20 Questions: Haroula Rose

Drew Fortune

With a highly personal sound that's both intimate and alluring, Haroula Rose sits down with PopMatters to talk about her psychic abilities, her terrifying first performance, and all her dinner guests whose name starts with "J".

Folkies and I don't usually get along. If it's a guy, I usually want to shake them, pull on their scraggly beard, and tell them to lighten up. If the artist is female, and cute, I'll generally pay a bit closer attention, focusing more on how great it would be to date a musician and have her mention me in the liner notes ala High Fidelity than the music. I'm just being honest . . . the music generally doesn't do it for me. It takes some hard-bitten honesty of the Ryan Adams, Paul Westerberg, or Jay Farrar songbook to make me buy into it. I saw Haroula Rose a few months ago at a singer/songwriter showcase in L.A., and all my old prejudices and cynicisms were firmly in place. A tiny thing, she demurely approached the microphone and smiled, and as she strummed her way through selections from debut album These Open Roads, I found myself getting lost in her homespun tales of heartache, wanderlust, and rebirth, delivered with delicate, honeyed innocence. I was, and remain, enchanted.

Rose strikes the right balance between sweet and bitter, and by favoring sweet, her sometimes biting lyrics go down a lot easier and never feel melodramatic. Her voice is perfectly suited for Top 40, but her sensibilities and sense of humor (see Question #2) seem better suited to small venues than cavernous halls. With recently lauded performances at SXSW, TV placements (How I Met Your Mother, The Lying Game) and new EP So Easy on the way with full length to follow, Rose seems to be doing everything right, winning over cynics like me one show at a time.

* * *

1. The latest book or movie that made you cry?

My friend Cathy Chung's book Forgotten Country that came out in March. I cried more than several times reading that book. I also cried during The Descendants.

2. The fictional character most like you?

That's easy. Patrick Bateman.

3. The greatest album, ever?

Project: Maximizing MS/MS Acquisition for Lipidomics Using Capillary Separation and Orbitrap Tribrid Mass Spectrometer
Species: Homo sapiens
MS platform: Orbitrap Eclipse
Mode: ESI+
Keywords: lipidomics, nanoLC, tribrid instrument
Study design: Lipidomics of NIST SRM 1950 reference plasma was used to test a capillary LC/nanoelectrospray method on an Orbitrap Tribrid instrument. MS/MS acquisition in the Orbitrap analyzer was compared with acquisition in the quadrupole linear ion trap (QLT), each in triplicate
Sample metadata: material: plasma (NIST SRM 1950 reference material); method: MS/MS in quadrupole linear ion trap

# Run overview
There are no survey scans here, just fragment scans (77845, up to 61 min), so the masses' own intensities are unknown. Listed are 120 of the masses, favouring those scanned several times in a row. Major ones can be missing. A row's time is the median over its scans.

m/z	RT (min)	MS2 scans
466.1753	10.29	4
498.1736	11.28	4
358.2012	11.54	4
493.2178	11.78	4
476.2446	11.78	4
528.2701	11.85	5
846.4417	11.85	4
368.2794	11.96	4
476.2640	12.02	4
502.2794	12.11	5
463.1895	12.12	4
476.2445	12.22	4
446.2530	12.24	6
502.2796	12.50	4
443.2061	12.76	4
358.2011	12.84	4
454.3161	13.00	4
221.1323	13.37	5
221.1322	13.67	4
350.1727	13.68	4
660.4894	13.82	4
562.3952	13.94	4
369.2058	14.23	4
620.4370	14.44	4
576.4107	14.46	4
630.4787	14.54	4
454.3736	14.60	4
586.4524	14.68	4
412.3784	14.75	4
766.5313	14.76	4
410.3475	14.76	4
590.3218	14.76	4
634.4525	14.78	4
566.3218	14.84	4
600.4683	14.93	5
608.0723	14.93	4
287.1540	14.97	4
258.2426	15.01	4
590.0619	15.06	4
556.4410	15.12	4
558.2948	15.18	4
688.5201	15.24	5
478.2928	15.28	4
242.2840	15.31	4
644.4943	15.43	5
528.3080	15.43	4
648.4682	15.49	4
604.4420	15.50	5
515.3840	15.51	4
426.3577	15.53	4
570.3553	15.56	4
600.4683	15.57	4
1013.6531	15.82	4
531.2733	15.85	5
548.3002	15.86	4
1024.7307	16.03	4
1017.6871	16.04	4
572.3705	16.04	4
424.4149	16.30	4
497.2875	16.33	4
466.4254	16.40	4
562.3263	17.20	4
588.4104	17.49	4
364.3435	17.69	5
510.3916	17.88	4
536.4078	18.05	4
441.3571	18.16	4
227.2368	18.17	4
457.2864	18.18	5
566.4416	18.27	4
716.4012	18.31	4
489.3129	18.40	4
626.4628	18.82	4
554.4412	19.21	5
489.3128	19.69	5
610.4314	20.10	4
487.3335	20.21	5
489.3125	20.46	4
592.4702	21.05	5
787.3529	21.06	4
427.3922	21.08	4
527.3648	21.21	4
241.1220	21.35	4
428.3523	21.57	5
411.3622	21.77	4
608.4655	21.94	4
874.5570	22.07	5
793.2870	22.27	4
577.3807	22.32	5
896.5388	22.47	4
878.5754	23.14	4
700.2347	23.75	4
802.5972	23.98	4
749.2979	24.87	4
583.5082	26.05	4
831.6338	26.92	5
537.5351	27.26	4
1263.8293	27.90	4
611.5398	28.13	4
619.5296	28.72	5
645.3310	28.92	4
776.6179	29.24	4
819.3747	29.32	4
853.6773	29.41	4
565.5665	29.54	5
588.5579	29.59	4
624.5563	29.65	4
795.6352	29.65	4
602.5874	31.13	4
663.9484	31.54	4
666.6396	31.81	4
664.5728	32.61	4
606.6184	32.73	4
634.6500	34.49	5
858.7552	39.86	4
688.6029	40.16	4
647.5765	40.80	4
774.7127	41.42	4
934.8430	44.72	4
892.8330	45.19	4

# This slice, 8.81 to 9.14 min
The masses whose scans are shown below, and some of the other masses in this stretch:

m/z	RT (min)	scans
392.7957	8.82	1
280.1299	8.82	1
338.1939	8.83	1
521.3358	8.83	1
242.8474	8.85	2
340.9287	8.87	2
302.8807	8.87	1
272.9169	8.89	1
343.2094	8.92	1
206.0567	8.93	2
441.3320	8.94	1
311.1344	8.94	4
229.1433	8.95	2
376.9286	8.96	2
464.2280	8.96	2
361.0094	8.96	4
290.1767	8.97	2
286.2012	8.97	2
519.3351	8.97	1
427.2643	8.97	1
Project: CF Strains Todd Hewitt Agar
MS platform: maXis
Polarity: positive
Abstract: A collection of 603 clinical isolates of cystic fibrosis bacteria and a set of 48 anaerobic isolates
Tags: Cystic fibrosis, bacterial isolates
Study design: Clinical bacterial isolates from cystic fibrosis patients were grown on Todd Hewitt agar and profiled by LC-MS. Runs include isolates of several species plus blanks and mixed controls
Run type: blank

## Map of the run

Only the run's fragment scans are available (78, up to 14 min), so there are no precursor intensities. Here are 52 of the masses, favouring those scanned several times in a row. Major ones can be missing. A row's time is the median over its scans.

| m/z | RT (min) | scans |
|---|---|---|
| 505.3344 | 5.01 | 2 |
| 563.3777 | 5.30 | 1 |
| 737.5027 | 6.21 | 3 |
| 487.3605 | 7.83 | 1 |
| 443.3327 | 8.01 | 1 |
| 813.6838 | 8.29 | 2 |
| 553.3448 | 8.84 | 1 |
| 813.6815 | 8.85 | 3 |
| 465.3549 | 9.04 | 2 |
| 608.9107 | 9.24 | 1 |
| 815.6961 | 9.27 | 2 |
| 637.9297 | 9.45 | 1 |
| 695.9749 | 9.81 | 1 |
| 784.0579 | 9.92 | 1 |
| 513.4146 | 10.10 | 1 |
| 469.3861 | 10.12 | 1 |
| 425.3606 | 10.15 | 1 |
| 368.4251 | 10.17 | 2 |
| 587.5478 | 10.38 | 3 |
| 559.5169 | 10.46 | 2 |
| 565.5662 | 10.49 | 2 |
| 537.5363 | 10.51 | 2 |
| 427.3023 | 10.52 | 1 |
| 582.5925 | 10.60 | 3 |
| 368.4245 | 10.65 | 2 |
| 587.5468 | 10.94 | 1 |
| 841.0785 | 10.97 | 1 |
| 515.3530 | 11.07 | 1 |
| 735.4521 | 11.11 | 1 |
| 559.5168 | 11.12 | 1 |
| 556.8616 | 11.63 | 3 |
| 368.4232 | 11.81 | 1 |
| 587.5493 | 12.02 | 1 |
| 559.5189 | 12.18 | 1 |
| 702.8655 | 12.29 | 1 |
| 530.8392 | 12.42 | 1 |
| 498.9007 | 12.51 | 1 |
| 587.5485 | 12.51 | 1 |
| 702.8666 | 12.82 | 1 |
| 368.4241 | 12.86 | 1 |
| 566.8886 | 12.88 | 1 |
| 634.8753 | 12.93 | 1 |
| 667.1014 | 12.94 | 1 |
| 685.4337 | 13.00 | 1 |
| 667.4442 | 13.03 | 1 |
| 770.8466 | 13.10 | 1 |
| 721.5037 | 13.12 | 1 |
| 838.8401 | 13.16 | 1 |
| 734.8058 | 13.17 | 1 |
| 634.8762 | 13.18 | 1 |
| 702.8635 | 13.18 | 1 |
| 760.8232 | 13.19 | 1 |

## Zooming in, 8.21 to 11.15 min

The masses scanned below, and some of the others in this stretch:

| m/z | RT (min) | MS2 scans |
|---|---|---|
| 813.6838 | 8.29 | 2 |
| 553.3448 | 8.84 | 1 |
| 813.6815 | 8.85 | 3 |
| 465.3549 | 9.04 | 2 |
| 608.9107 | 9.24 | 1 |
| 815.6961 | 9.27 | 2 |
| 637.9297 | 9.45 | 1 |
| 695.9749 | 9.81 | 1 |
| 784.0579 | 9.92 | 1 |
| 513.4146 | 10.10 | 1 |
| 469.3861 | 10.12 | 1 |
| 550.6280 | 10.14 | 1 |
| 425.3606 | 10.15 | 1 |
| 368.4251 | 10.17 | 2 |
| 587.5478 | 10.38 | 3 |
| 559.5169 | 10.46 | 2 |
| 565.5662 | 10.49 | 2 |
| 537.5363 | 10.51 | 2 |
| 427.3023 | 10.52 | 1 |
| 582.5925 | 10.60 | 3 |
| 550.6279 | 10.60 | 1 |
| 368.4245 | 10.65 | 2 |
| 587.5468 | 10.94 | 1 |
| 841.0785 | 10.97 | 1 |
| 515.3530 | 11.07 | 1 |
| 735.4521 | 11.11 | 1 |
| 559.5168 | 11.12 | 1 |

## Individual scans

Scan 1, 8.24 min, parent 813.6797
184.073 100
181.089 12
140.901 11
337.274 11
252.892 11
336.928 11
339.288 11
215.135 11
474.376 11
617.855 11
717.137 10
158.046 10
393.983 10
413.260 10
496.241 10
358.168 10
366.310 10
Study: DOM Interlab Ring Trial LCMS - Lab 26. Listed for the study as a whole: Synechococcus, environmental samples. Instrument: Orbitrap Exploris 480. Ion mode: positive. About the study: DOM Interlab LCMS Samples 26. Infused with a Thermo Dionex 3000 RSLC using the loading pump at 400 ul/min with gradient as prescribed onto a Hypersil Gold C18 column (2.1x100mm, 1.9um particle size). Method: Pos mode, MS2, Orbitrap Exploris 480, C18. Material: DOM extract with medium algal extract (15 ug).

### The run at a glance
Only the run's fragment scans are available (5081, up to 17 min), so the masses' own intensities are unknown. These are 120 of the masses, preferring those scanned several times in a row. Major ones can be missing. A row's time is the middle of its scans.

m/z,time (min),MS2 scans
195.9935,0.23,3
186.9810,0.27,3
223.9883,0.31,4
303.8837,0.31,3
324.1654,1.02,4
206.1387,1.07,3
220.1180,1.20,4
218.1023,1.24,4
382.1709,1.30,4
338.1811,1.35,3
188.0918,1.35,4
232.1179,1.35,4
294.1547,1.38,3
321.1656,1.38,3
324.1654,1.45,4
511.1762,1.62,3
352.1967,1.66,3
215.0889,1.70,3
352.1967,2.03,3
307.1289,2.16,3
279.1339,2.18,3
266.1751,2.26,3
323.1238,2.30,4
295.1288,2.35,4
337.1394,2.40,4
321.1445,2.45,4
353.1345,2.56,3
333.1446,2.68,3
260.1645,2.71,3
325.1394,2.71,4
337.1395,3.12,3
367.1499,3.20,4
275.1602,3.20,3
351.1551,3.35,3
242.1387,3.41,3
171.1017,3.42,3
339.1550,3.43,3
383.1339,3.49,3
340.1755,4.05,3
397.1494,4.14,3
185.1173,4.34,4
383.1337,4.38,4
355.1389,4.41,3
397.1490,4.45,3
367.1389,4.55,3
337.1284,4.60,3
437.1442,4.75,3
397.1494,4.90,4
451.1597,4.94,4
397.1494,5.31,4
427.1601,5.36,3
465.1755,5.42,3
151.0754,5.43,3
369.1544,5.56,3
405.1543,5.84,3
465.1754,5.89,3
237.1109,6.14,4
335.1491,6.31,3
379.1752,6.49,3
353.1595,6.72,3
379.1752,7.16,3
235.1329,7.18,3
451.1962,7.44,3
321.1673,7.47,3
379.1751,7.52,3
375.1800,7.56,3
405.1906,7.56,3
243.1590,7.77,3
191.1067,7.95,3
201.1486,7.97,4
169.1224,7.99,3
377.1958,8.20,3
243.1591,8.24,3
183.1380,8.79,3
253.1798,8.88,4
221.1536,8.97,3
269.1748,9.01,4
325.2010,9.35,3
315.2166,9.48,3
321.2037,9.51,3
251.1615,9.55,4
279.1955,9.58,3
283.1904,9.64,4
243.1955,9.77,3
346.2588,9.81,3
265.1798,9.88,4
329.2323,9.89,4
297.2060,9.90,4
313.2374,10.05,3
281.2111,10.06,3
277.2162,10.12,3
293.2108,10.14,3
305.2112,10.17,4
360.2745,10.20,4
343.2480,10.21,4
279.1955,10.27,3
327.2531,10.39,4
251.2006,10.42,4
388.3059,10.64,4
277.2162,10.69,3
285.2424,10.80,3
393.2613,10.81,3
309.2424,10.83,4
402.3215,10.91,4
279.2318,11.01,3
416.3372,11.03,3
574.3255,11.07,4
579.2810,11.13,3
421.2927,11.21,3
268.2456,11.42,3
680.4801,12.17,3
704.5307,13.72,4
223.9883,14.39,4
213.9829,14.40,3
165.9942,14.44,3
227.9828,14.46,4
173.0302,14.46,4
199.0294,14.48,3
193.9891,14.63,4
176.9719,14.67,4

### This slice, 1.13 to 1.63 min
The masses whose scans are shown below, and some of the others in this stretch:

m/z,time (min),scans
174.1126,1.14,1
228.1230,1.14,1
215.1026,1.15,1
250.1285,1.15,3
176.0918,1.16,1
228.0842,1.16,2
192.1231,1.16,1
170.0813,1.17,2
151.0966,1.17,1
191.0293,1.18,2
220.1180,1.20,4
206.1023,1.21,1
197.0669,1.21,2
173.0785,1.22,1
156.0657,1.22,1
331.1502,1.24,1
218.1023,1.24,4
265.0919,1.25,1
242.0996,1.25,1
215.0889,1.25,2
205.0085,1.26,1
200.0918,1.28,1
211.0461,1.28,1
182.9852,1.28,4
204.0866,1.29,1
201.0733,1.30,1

The Beatles' "White Album".

4. Star Trek or Star Wars?


5. Your ideal brain food?

Pleasure and pain, though all matters in between can be acceptable depending on my mood.

6. You're proud of this accomplishment, but why?

Performing my own songs for the first time because I was beyond terrified.

7. You want to be remembered for . . . ?

Being a good writer. Being kind. Being a good curator of people and events that make us feel more connected. Having a quality life that brought some joy or awareness about how fleeting it all is. Yeah, that would be nice. But people tell me I shouldn't take everything so seriously.

8. Of those who've come before, the most inspirational are?

Joni Mitchell, Laura Nyro, Judee Sill, Sappho, Flannery O'Connor, Sam Phillips, Patti Smith, Georgia O'Keefe, Laskarina Bouboulina, George Eliot, Amelia Earhart, my mother, her mother, mothers, sisters, wives, daughters. I like women.

9. The creative masterpiece you wish bore your signature?

The Battle of Algiers.

10. Your hidden talents . . . ?

I'm psychic.

11. The best piece of advice you actually followed?

Go after what you fear most. Within reason, that is. I don't recall who said it, but it's helped me a lot in terms of figuring out what I want and having no/few regrets.

12. The best thing you ever bought, stole, or borrowed?

My 1929 Martin Parlor guitar. And it was bought.

13. You feel best in Armani or Levis or . . . ?


14. Your dinner guest at the Ritz would be?

Jesus, Jon Stewart, Janis Joplin, Joan Jett, Jay Z, Jesse James, Carl Jung, Mick Jagger, Miranda July, Jose Saramago . . . and that's just for the letter “J”

15. Time travel: where, when ,and why?

Athens, Greece, circa 400 BC. I would've had to have been a man though, in order to be hanging around the agora or partaking in some authentic philosophical discourse and actively honoring my favorite deity.

16. Stress management: hit man, spa vacation, or Prozac?

Refer to my answer for question number 2.

17. Essential to life: coffee, vodka, cigarettes, chocolate, or . . . ?

Coffee coffee coffee coffee coffee coffee.

18. Environ of choice: city or country, and where on the map?

That's a tie between the Greek island of Santorini or San Sebastian, Spain.

19. What do you want to say to the leader of your country?

Build more parks.

20. Last but certainly not least, what are you working on, now?

A five-song EP (for June). A new LP (probably in the fall). I co-wrote a short film for which I am in the early stages of pre-production.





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